mouth of the well, received by lessee for the gas during the time such gas shall be used.”9
Doc. No. 145, p. 7, ¶2. For gas produced from all other wells, the royalty is to be paid on
“the gross proceeds received,” “but in no event more than one-eighth (1/8) of the actual
amount received by the lessee.” Id. The same term – gross proceeds – is used in both
prongs. In some of the leases within the proposed class, terms other than “gross proceeds”
are used and different terms are used in different prongs.
While some terms are
interchangeable with “gross proceeds,” others, such as “proceeds received,” may not be. See
e.g., Clause 10. Language in the royalty clauses obviously does not have to be identical,
As the leases are basically illegible, the court has relied on defendant’s reproduction of
their actual provisions. See Doc. Nos.145-8, 145-9.
otherwise a class could never be certified. But defendant argues that plaintiffs have included
a number of leases in the proposed class which, because of differing language or multiple
royalty prongs or attached exhibits, create “what are, in at least some instances, varying or
arguably varying royalty obligations.” Apache, 285 F.R.D. at 642. See Doc. #145, pp. 8-15.
One of the main reason courts have denied class certification motions in similar cases
is the existence of a “remarkable variety of royalty provisions.” Foster v. Merit Energy Co.,
282 F.R.D. 541, 557 (W.D.Okla. 2012); Foster v. Apache Corp., 285 F.R.D. 632, 641-42
(W.D. Okla. 2012).10 However there are several distinctions between this case and those in
which classes were not certified or in which the certification orders were vacated. In several,
a majority of the leases simply had not been reviewed. The plaintiff in Apache analyzed, or
based her argument on the analysis of, leases involved in fourteen out of 1,200 sample wells.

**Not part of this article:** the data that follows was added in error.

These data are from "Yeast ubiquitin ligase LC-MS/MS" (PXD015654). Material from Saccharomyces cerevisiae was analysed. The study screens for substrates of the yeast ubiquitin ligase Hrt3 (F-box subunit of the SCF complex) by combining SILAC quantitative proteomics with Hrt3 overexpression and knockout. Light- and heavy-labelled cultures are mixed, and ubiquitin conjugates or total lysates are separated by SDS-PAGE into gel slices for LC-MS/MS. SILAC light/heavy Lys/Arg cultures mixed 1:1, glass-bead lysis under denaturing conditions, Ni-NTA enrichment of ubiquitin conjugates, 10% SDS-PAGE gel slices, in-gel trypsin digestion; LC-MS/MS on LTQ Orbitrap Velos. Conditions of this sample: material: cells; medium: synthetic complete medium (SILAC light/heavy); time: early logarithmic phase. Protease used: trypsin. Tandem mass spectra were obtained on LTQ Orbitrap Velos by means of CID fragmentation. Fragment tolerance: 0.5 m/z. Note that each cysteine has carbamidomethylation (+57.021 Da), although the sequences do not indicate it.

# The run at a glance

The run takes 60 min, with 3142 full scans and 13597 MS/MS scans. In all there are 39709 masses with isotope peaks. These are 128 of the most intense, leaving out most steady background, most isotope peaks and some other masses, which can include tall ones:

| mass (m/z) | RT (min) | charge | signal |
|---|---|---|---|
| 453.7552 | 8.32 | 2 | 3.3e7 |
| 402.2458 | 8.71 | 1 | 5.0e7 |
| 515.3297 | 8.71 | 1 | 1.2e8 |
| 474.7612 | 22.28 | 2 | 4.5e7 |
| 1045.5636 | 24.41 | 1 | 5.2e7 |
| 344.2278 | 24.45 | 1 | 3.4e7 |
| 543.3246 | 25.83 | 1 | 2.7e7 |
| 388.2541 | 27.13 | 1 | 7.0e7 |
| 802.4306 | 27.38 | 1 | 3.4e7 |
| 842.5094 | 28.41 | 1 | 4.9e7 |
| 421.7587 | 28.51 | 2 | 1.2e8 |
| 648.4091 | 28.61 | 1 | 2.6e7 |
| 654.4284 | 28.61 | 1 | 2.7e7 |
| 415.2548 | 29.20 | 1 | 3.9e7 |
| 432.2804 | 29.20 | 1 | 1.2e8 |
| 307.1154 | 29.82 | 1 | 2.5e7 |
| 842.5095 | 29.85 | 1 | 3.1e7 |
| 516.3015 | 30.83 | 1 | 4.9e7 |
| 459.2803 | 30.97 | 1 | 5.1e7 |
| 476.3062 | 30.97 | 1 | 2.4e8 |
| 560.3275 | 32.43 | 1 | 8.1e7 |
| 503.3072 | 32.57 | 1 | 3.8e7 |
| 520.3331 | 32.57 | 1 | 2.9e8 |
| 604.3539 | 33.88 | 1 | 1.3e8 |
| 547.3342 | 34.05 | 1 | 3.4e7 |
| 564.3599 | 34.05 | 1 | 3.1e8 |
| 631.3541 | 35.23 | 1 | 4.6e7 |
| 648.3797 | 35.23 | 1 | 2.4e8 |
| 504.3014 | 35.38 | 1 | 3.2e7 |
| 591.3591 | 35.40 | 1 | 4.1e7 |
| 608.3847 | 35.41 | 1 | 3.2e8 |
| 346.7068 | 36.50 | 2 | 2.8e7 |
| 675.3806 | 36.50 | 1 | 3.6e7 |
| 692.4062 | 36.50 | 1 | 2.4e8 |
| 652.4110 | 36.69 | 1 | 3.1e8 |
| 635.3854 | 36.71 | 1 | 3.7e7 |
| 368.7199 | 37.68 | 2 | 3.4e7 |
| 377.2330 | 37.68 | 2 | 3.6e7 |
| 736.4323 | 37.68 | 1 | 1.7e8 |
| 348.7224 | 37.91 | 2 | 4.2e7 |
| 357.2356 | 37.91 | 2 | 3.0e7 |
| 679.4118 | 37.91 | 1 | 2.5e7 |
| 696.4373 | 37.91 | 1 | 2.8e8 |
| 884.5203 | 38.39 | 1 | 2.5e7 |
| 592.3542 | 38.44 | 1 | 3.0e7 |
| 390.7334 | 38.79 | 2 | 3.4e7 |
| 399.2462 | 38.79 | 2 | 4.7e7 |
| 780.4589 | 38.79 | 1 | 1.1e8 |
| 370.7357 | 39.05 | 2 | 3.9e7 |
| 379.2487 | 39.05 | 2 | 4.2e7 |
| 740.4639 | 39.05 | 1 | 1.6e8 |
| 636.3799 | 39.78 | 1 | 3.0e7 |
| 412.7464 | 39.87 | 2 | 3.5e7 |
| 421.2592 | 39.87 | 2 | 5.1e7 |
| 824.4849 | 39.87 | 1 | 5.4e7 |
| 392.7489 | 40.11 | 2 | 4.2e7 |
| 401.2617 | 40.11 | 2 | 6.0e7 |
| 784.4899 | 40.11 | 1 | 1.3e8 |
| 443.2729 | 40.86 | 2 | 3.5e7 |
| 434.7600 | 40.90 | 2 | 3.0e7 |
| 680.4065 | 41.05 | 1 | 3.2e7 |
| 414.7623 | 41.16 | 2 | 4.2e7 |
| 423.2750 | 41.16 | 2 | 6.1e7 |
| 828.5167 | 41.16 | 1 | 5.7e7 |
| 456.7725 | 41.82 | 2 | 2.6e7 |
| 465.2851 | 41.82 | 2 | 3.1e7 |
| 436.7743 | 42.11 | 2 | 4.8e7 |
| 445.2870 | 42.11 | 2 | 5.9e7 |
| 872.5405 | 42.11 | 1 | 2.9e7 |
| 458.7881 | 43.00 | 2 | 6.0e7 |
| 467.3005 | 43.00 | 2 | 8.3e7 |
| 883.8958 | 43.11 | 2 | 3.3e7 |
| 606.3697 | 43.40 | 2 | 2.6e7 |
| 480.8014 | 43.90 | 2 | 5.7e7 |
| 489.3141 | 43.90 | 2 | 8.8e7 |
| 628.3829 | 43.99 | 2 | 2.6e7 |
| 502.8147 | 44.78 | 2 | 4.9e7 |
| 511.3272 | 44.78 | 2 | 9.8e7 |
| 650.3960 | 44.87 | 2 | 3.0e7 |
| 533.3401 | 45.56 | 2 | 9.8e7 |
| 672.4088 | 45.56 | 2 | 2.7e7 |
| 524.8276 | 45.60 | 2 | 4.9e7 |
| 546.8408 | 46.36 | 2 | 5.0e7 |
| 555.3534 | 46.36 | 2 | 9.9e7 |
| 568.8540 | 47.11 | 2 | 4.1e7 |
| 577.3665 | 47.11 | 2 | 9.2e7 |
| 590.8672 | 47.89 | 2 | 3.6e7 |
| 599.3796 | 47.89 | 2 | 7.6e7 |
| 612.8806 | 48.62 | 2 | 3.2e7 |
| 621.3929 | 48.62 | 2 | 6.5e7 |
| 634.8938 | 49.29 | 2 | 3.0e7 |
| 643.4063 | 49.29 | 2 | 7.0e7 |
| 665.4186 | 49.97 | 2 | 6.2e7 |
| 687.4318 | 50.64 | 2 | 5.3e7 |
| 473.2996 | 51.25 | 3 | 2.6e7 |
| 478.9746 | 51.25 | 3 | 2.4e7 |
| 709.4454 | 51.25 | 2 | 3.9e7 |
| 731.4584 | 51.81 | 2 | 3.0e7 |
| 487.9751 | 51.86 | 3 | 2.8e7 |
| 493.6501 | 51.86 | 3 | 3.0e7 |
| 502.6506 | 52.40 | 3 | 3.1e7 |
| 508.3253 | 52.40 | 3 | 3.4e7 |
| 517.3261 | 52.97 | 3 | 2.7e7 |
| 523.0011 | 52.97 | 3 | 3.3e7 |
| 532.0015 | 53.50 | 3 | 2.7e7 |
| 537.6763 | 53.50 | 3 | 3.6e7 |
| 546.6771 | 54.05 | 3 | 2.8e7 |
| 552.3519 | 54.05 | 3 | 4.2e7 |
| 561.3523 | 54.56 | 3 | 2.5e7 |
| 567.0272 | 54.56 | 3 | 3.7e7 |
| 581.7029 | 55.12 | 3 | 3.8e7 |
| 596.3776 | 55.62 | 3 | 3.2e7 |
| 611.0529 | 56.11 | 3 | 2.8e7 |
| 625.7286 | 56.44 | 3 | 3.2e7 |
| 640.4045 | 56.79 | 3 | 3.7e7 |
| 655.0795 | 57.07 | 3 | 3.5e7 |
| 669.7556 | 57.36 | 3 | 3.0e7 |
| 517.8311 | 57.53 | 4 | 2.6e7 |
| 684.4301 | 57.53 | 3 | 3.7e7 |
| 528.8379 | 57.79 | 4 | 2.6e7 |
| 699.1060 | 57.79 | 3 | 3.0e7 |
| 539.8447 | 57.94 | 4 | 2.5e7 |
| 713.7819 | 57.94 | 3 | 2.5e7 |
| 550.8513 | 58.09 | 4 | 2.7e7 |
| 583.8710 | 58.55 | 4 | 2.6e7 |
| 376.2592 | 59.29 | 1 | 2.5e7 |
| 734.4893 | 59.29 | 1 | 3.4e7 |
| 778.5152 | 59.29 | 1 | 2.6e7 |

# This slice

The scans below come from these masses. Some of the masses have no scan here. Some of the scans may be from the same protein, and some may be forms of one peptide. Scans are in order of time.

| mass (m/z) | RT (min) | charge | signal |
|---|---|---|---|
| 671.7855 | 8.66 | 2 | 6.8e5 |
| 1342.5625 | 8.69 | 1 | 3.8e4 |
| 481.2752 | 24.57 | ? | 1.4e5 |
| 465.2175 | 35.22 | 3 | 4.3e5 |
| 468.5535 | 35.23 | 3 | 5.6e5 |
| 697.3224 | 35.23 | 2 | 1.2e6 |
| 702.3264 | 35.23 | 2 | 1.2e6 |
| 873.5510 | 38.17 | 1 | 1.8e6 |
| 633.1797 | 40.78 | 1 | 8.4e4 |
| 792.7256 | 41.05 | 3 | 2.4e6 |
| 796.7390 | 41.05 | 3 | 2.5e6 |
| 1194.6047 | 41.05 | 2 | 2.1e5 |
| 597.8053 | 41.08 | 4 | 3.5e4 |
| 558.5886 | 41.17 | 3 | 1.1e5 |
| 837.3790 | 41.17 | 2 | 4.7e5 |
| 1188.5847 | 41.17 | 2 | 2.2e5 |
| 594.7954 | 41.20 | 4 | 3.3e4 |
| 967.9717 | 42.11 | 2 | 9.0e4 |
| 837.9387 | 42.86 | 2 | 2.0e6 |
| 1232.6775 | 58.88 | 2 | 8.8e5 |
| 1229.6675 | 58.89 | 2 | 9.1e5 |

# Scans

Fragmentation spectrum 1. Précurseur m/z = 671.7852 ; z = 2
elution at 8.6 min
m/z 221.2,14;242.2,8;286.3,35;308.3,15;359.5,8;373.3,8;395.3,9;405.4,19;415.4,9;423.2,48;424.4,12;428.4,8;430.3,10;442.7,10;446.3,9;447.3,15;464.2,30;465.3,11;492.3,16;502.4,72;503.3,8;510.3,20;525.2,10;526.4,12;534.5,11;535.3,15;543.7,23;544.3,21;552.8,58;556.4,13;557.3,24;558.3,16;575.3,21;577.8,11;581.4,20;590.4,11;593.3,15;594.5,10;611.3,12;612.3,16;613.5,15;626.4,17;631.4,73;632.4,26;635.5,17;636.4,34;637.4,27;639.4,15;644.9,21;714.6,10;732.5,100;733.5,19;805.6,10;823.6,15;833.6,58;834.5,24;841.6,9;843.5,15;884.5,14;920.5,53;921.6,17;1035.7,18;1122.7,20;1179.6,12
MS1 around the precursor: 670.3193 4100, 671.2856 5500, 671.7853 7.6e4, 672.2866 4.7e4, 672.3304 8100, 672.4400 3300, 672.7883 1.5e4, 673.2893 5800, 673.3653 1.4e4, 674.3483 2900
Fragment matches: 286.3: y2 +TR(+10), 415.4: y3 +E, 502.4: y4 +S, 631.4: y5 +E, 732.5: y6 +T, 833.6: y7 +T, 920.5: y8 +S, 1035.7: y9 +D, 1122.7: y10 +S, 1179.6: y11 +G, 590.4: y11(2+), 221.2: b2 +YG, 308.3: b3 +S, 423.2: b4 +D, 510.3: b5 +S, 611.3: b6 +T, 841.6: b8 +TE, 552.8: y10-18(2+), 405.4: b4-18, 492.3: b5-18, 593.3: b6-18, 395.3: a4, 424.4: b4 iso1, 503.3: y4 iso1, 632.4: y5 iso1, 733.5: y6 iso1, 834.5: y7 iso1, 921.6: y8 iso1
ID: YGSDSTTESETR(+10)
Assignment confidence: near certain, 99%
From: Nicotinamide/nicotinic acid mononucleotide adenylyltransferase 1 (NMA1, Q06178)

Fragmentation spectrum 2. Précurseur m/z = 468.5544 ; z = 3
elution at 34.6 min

Apache, 285 F.R.D. at 639, 642. The plaintiff in Roderick, in which the Tenth Circuit
vacated a class certification order, had not examined 430 out of 650 leases. In Chieftain, 528
Fed.Appx. at 942, 13,568 leases out of 14,300 had not been examined.11 Here, plaintiffs
analyzed all the leases. Other distinctions also exist.
Because it is undisputed that Chaparral sold the gas from the wells and at least
The court noted in Merit, that “at the heart of plaintiff's class certification argument is the
proposition that, for purposes of determining commonality under Rule 23(a) and predominance
under Rule 23(b)(3), there is no material difference between the legal ramifications of ‘gross,’ as
used in a royalty clause, and ‘net,’ as used in a royalty clause.” Merit, 282 F.R.D. at 559 n.16.
The plaintiff in Chieftain also “admit[ted] that some leases expressly abrogate[d] – and
one even negate[d] the IDM.” Chieftain, 528 Fed. Appx. at 943.
nominally sold 85 to 90% of the gas at the well-head,12 many of the potential issues which
defendant asserts to exist as a result of the multiple prongs in the various royalty clauses are
eliminated. For example, defendant claims there is a problem with Clause 18 because the
royalty depends on whether the gas is sold at the well or elsewhere, with Clause 36, because
it has different prices depending on whether gas is used or sold, with Clause 20 because it
has different prices depending on whether gas is sold at the well, marketed off the lease or